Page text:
The application of home telehealth to the management of renal disease is a relatively recent development. It may be used for educational purposes, including the training of patients beginning home dialysis, or for remotely monitoring patients’ clinical status.
Given the low number of studies retrieved, it is not possible to identify a prototypical home telehealth intervention for renal disease. A basic summary of each intervention follows.
Gallar et al. (2007) trialed the use of telemedicine to replace in-person medical consultations. Content of appointments included evaluation of catheter site and assessment of patient dialysis technique. In the intervention group, half of scheduled appointments were completed through videoconferencing. Patients were provided with a device that linked to their home television, while a nurse at the participating hospital used a computer equipped with a webcam. A noteworthy aspect of this intervention was the nurse’s ability to control the patient’s camera remotely. The care received by the control group is not described in detail. Outcomes reported include hospitalization rate and costs.
In the study by Michael et al. (2009), participants were given a home telehealth device that allowed monitoring of blood pressure, pulse, weight, and oxygen saturation. Patients could provide additional information by answering a set of pre-scripted questions through the device. They were asked to upload all data once a day on days when they completed dialysis, and twice a day on non-dialysis days. As in Gallar et al. (2007), the intervention was overseen by a nurse; however, in Michael et al. (2009), the nurse accessed patient data through an online program, contacting the patient only when clinical values fell outside pre-set parameters. It was not clear whether such values were automatically flagged by the system or identified by the provider. Primary outcomes were hospitalizations and blood pressure.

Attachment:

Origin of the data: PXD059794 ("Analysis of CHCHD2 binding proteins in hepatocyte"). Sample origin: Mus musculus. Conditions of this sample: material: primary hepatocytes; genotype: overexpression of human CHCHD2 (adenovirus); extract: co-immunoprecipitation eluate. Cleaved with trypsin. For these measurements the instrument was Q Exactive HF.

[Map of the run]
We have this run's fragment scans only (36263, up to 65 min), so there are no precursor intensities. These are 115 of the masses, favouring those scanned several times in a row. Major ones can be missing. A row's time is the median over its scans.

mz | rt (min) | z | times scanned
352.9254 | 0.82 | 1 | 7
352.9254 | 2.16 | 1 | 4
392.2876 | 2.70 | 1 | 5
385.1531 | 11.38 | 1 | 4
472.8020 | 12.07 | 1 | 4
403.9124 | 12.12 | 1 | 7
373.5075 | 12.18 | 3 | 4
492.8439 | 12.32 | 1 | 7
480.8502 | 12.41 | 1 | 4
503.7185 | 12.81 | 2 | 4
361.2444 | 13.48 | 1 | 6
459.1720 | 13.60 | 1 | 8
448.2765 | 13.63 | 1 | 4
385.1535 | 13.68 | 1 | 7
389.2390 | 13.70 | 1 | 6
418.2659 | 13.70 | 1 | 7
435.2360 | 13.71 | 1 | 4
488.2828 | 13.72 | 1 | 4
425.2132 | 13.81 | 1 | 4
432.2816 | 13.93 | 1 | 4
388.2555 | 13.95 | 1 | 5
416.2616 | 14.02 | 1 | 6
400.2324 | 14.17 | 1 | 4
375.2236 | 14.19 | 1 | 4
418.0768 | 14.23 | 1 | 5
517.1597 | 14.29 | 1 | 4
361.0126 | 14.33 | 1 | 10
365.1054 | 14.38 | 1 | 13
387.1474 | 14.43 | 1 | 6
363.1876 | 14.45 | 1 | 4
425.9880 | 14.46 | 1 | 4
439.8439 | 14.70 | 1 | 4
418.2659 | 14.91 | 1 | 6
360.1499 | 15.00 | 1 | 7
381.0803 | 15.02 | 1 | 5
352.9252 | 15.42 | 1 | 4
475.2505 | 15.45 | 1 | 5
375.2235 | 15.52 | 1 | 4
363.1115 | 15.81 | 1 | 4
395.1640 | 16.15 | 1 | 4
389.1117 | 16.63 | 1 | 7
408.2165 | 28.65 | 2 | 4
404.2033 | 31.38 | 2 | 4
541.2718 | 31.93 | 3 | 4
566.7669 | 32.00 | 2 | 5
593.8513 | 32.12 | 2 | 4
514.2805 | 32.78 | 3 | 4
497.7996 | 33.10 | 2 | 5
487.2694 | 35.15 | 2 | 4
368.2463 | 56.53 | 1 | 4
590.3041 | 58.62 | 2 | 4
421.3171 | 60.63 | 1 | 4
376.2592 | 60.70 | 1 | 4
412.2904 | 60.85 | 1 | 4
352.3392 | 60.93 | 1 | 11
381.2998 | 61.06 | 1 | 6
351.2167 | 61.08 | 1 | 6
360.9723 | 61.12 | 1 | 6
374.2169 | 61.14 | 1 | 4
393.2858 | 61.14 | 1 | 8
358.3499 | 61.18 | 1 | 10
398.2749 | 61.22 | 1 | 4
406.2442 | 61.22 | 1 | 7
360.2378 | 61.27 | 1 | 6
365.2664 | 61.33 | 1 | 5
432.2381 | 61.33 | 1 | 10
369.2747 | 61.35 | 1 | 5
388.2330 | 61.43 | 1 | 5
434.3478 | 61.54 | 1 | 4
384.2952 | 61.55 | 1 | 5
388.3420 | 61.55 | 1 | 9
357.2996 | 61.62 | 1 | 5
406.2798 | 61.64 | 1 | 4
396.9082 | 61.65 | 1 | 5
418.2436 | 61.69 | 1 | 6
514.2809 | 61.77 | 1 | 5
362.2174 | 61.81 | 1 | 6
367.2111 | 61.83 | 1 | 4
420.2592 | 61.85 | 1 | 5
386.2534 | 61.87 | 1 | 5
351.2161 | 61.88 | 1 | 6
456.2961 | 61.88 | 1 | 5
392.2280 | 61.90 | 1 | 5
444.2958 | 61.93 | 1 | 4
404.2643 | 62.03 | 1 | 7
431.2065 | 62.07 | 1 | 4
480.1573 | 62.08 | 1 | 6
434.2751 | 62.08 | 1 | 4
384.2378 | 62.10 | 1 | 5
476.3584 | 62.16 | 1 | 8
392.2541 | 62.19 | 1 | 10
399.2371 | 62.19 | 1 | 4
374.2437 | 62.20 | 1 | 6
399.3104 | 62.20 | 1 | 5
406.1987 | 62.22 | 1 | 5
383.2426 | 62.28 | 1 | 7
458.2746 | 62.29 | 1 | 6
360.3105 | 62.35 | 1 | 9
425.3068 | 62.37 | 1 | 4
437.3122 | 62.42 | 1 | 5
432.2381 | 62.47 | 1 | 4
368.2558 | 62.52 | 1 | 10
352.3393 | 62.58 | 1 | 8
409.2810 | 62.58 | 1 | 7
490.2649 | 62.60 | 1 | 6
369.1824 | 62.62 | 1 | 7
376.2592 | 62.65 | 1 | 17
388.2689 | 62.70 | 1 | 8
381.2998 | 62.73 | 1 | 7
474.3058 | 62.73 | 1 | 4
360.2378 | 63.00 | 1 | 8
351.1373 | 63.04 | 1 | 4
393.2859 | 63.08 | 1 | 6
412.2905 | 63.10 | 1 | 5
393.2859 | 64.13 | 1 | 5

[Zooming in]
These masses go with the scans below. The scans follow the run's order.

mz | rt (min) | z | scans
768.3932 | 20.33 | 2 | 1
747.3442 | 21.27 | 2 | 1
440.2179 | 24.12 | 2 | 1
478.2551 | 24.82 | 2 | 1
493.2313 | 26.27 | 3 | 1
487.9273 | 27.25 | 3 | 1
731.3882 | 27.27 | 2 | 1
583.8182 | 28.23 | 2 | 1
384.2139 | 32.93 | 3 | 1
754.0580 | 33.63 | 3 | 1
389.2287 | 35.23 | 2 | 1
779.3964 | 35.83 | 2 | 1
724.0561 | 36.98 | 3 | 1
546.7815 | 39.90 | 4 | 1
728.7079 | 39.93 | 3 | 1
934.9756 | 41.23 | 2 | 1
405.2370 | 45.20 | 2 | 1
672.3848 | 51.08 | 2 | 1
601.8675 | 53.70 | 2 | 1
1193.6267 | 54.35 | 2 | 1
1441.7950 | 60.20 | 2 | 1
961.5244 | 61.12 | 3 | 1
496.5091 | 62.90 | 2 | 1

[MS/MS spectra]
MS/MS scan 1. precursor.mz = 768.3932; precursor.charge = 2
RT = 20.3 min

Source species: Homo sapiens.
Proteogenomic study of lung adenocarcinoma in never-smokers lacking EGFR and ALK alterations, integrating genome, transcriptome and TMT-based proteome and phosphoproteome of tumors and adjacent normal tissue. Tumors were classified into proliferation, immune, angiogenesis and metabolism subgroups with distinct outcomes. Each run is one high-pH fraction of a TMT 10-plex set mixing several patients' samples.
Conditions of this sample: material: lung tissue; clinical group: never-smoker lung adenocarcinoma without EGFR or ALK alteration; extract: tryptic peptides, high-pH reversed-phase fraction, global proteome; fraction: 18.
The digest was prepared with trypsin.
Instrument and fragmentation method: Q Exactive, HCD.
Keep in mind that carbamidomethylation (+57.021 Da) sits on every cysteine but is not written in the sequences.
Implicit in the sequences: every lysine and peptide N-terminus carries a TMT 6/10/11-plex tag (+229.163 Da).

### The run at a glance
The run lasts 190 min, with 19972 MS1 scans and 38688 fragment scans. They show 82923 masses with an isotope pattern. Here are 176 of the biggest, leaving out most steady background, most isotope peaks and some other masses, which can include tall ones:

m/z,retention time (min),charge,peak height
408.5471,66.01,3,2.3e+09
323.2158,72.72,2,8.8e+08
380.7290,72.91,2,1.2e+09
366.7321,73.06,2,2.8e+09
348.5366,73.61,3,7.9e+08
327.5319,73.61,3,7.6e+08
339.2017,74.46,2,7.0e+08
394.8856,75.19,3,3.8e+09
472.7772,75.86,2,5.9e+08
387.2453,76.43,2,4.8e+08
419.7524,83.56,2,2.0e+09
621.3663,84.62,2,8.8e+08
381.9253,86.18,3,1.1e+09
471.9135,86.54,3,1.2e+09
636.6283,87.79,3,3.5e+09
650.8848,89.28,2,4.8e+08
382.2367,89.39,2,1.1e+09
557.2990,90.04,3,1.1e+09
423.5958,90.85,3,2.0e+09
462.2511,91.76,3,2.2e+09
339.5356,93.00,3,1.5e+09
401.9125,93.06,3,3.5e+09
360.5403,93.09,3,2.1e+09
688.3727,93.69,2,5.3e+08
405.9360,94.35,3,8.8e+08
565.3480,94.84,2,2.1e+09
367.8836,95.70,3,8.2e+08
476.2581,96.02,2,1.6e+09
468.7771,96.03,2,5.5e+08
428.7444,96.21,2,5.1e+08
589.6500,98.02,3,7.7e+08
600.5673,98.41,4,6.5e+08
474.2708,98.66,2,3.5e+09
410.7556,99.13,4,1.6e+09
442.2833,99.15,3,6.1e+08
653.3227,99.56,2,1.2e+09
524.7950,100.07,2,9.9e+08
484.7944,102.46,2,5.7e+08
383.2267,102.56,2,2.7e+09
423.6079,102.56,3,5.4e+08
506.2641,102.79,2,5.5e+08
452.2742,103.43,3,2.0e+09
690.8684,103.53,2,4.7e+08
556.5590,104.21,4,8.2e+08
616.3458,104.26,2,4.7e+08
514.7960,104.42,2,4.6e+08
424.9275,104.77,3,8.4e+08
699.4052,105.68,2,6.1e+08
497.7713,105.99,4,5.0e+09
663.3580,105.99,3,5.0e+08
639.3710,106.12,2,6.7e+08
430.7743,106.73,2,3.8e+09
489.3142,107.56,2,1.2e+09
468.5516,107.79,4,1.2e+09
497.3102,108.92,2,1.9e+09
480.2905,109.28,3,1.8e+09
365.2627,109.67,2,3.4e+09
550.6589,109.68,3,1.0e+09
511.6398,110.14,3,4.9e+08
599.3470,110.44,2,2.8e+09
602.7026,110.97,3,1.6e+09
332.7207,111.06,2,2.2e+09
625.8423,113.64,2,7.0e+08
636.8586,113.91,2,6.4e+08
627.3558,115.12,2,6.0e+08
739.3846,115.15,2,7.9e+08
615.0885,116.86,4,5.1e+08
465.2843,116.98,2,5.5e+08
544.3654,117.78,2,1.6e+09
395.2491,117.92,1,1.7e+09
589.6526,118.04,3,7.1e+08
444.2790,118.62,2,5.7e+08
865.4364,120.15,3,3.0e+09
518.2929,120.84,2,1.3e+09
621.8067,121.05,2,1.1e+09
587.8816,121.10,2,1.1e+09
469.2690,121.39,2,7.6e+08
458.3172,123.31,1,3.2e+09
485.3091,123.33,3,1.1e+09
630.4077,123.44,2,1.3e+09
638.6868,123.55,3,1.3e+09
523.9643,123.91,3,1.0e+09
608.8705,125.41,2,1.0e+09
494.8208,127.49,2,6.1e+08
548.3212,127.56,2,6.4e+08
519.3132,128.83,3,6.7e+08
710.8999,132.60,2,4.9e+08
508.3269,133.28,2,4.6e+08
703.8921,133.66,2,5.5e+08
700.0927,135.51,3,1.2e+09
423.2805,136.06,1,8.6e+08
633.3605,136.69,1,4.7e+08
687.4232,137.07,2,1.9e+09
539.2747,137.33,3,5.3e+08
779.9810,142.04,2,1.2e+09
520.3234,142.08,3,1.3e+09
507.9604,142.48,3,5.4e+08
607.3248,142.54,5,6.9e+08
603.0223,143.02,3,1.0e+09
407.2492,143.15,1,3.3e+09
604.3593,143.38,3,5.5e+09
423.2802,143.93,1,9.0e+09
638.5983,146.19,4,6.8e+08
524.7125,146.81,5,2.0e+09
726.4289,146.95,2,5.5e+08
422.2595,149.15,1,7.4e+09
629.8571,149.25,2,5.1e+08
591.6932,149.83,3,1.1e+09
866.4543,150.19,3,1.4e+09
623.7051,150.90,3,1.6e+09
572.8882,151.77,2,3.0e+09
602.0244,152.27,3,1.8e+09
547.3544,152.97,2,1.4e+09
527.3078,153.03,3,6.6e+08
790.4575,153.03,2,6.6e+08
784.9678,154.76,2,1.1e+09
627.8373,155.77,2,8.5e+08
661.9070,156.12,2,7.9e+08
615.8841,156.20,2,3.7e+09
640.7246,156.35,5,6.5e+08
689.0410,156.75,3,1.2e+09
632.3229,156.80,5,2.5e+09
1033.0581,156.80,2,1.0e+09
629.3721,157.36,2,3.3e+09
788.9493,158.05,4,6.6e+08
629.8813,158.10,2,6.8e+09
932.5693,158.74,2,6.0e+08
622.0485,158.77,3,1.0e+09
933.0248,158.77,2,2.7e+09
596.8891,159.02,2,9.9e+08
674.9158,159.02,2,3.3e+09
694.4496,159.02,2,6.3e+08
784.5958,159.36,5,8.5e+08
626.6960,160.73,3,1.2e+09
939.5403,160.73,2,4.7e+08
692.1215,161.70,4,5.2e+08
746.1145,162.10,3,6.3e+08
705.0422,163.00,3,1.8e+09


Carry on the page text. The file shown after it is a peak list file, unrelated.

The discussion and conclusion portions of both studies emphasize feasibility and uptake rather than clinical outcomes. This may be attributable to the early state of the field.
Human Resource Requirements
Provider involvement in Michael et al. (2009) and Gallar et al. (2007) appeared limited to nurses. The majority of work was done remotely, although several participants in Michael et al. (2009) required home visits and personal instruction in order to use the telehealth devices. It is not clear whether these visits were conducted by a study nurse or by additional study personnel.
Michael et al. (2009) used a home telehealth device that monitored multiple values, including blood pressure, pulse, weight, and oxygen saturation. The model of device selected had previously been used in the management of patients with cardiomyopathy. Patients were required to have a home telephone line, and the study nurse needed access to an internet-enabled computer in order to use the online monitoring program.
Required equipment in Gallar et al. (2007) consisted of videoconference units designed for television hook-up (patient end) and computers with webcams (provider end). As noted above, providers were able to control the patients’ cameras remotely.
Departures from Basic Model
Not applicable due to the small number of studies retrieved (see C.4.2.1: Basic Model).